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Chapter

Cover Casebook on Tort Law

4. Special duty problems: psychiatric harm  

This chapter discusses the ‘special duty issue’ that arises when a person has suffered psychiatric harm as a result of the defendant’s negligence. This issue has an interesting history, for it was thought at first that a claimant could only succeed if he or she was within the range of physical impact. In other words, only the ‘primary’ victim could sue. Liability was later extended to secondary victims; that is, where the claimant was not at risk of physical injury, but saw or heard the accident which caused the shock with his or her own unaided senses.

Chapter

Cover Essential Cases: Tort Law

Rothwell v Chemical & Insulating Co. Ltd [2008] 1 AC 281  

Essential Cases: Tort Law provides a bridge between course textbooks and key case judgments. This case document summarizes the facts and decision in Rothwell v Chemical & Insulating Co. Ltd [2008] 1 AC 281. The document also included supporting commentary from author Craig Purshouse.

Chapter

Cover Essential Cases: Tort Law

Rothwell v Chemical & Insulating Co. Ltd [2008] 1 AC 281  

Essential Cases: Tort Law provides a bridge between course textbooks and key case judgments. This case document summarizes the facts and decision in Rothwell v Chemical & Insulating Co. Ltd [2008] 1 AC 281. The document also included supporting commentary from author Craig Purshouse.

Chapter

Cover An Introduction to Tort Law

2. Negligence  

Celebrated for their conceptual clarity, titles in the Clarendon Law Series offer concise, accessible overviews of major fields of law and legal thought. This chapter discusses the tort of negligence. It elaborates on duty of care based on foreseeability, proximity, assumption of responsibility, property damage and personal injury, purely economic harm, psychiatric harm, less serious upset, and liability for omissions. It argues that the common law duty is higher when it requires a person to take active steps to protect others than when it requires only that he refrain from positively causing an injury. But once it is held that a duty exists, its level is always, apparently, the same: it is the duty to take such care as in all the circumstances of the case is reasonable.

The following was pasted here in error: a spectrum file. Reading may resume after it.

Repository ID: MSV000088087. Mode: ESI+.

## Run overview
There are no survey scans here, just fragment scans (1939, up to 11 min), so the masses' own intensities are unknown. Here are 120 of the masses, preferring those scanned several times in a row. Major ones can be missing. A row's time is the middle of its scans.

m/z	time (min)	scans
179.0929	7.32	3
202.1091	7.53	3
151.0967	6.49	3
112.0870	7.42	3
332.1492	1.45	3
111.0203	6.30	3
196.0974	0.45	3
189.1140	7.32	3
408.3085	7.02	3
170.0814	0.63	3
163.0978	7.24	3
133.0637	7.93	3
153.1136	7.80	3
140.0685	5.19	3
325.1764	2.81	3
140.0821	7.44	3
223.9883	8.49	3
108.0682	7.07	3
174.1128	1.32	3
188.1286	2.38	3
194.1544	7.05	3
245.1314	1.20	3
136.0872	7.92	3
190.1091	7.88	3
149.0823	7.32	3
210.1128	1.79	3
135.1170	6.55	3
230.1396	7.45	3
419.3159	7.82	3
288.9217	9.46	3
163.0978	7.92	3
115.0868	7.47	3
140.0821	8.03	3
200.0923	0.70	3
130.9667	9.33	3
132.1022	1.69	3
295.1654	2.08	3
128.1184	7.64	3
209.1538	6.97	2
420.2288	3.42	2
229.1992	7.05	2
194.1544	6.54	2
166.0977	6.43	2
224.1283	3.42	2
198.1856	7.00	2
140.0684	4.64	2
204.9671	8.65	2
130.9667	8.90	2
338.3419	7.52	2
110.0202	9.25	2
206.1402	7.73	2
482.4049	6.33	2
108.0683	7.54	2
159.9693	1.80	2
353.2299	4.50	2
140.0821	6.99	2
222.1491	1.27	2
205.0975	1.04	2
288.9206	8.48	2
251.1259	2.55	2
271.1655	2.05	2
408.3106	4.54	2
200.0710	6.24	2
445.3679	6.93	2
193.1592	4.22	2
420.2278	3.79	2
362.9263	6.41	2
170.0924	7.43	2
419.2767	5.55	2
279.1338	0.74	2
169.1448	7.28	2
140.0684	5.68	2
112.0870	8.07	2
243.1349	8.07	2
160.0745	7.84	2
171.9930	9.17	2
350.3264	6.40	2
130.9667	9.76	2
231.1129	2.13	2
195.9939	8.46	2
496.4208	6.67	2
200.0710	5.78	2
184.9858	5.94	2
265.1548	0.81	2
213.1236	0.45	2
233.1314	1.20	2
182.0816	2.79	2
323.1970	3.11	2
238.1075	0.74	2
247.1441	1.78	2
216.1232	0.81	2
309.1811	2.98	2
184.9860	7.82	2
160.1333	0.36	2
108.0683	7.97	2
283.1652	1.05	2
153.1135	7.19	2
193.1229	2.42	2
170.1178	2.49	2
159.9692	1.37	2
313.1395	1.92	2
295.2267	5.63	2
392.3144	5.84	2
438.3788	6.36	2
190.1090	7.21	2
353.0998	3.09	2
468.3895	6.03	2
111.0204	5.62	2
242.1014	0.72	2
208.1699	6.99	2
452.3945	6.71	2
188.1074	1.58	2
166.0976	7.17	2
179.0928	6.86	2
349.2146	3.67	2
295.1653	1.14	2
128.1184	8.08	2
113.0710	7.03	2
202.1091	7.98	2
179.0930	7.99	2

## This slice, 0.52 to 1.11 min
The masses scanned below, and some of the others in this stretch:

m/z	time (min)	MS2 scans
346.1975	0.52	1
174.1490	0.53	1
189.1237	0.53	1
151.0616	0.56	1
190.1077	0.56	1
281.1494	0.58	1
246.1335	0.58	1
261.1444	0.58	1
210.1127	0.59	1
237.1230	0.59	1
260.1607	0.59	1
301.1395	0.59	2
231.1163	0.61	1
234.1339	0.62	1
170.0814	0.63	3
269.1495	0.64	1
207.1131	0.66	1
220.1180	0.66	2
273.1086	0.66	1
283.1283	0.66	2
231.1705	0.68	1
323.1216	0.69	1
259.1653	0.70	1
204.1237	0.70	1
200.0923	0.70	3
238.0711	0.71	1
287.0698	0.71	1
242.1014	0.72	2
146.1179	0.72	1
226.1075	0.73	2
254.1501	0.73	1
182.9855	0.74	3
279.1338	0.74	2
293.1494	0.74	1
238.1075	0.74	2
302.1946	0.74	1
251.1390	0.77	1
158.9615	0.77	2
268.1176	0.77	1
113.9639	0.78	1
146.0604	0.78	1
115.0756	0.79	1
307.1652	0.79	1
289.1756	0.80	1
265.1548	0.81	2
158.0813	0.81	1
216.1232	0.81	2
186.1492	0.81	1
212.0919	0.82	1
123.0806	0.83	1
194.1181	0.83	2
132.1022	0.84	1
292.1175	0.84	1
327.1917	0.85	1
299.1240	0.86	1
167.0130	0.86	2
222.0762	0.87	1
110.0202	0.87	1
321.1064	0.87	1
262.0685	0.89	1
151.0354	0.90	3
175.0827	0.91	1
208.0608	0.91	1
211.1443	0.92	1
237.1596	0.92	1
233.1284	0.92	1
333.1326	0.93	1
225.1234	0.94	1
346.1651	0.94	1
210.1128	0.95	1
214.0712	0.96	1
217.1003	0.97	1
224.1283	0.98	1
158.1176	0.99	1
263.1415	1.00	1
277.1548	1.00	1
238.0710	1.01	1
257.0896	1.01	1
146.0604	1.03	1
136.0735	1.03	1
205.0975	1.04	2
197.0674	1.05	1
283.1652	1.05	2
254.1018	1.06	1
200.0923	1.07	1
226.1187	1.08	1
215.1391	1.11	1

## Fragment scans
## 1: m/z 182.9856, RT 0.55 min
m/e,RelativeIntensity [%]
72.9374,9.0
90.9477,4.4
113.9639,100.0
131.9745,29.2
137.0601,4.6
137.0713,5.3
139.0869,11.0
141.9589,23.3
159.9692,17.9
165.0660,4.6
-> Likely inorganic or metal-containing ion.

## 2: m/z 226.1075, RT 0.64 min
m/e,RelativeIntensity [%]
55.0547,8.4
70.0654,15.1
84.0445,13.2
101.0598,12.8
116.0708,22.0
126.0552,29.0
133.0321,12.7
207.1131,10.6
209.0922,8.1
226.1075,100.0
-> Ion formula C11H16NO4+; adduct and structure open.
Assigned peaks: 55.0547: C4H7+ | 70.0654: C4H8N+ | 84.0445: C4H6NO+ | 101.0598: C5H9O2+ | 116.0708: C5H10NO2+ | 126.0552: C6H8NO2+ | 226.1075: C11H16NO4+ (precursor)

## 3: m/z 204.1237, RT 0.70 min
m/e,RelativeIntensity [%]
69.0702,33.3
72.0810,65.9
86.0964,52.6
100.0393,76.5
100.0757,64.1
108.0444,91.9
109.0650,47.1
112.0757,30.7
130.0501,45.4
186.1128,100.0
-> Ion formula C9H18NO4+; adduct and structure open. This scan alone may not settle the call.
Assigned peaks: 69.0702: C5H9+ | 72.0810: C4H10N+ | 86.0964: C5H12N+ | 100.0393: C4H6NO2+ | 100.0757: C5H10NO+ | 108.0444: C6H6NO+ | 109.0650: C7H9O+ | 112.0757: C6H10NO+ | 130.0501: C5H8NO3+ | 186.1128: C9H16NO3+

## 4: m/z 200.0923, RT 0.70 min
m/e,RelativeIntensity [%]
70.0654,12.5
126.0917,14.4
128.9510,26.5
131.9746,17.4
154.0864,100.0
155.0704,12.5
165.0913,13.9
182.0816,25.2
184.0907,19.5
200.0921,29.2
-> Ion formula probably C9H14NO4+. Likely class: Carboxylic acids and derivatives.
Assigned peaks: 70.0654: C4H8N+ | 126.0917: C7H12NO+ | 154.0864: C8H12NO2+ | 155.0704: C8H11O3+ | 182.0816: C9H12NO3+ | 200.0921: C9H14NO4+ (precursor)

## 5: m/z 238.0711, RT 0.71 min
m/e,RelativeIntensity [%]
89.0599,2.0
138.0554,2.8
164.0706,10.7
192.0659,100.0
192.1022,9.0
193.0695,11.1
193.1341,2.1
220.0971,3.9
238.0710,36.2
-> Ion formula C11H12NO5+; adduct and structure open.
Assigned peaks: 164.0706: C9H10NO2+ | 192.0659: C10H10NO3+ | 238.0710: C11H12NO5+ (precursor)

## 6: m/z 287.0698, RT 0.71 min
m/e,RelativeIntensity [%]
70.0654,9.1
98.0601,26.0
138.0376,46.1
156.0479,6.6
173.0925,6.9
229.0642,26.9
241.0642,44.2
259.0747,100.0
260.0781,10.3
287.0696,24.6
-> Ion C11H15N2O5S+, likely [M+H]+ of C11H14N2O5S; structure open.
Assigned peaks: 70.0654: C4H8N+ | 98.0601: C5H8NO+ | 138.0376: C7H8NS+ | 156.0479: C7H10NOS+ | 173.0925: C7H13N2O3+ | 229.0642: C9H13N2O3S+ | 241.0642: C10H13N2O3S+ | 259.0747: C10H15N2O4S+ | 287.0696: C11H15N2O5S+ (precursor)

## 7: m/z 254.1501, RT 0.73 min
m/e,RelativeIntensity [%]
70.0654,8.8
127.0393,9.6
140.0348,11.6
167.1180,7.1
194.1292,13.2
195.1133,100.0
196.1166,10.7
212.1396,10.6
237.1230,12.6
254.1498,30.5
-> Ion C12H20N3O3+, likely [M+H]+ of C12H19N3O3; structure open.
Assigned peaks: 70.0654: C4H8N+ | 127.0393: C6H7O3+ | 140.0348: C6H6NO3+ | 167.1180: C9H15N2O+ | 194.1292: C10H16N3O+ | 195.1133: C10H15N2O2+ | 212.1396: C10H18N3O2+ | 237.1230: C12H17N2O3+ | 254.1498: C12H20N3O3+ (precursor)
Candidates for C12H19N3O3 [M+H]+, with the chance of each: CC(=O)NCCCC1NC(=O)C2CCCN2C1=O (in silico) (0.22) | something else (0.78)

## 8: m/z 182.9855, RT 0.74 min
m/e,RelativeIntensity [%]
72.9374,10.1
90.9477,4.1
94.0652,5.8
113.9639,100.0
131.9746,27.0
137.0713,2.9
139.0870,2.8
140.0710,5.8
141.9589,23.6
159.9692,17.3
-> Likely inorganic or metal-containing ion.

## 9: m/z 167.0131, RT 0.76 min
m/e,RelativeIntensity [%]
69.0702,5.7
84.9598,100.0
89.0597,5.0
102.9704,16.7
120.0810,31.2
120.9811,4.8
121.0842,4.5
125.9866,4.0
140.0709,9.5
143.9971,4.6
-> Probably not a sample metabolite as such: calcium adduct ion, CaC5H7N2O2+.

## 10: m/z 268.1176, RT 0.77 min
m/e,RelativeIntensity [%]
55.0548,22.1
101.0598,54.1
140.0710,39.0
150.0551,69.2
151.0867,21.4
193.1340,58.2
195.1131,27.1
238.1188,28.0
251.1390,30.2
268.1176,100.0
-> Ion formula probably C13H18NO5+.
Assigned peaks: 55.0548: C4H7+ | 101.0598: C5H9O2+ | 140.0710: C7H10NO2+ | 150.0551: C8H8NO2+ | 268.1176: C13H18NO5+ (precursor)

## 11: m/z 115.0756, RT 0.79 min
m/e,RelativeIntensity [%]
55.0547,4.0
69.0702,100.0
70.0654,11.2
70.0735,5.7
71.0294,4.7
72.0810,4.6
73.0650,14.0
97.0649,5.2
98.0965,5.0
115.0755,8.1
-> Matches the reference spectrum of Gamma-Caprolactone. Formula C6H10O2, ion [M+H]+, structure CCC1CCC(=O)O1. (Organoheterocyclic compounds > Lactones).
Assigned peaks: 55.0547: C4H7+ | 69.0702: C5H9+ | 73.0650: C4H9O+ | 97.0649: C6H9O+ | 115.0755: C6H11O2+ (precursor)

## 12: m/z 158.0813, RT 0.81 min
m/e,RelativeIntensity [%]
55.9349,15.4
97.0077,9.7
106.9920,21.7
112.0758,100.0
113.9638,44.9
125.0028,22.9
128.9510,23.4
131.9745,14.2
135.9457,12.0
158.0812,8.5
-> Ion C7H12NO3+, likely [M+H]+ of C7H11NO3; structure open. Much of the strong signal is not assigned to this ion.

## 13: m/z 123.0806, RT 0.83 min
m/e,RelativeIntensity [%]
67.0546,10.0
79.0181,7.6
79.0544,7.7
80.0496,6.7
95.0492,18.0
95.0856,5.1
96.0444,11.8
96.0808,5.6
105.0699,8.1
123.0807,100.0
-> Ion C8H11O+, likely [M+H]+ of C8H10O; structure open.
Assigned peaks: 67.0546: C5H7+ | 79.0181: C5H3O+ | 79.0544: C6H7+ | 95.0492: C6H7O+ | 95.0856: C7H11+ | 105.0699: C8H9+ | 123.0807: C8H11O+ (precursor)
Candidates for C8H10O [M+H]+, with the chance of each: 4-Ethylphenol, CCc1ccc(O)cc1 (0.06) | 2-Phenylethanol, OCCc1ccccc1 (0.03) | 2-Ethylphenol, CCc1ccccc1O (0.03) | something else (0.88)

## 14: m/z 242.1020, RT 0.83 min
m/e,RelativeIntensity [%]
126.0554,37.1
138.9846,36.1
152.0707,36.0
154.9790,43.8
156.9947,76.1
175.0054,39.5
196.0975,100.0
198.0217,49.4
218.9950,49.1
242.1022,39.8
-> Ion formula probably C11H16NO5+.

Chapter

Cover Tort Law Directions

5. Negligence: duty of care problem areas  

Without assuming prior legal knowledge, books in the Directions series introduce and guide readers through key points of law and legal debate. Questions, diagrams, and exercises help readers to engage fully with each subject and check their understanding as they progress. The tort of negligence originated as a remedy for property damage and physical injury. However, recovery of compensation for psychiatric injury and pure economic loss, in cases where they were not caused by physical injury or property damage, has proved difficult. Duty of care for psychiatric injury is contingent upon whether the claimant is a primary or secondary victim. This chapter discusses the policy reasons for limiting duty of care for psychiatric injury, the mechanisms by which the law limits duty of care for psychiatric injury, the meaning of ‘pure economic loss’, and the development of the Hedley Byrne & Co Ltd v Heller & Partners Ltd (1964) principle of liability for negligent statements. The chapter also examines the ‘thin skull’ rule, which applies to psychiatric injury in the same way as to physical injury.

Chapter

Cover Tort Law

5. Duty of Care: Applications  

All books in this flagship series contain carefully selected substantial extracts from key cases, legislation, and academic debate, providing able students with a stand-alone resource. This chapter deals with particular applications of the duty of care concept that determine the boundaries of the tort. Various cases on duty of care are examined in terms of recognized categories relating to negligently inflicted psychiatric damage, ‘pure economic loss’, and negligence liability of public authorities. The chapter also considers the assumption of responsibility criterion developed from the case of Hedley Byrne v Heller [1964] AC 465, as well as applications of the ‘Caparo approach’ used in establishing whether a duty is owed. Finally, it looks at emerging organizing concepts which appear to span different categories of case law.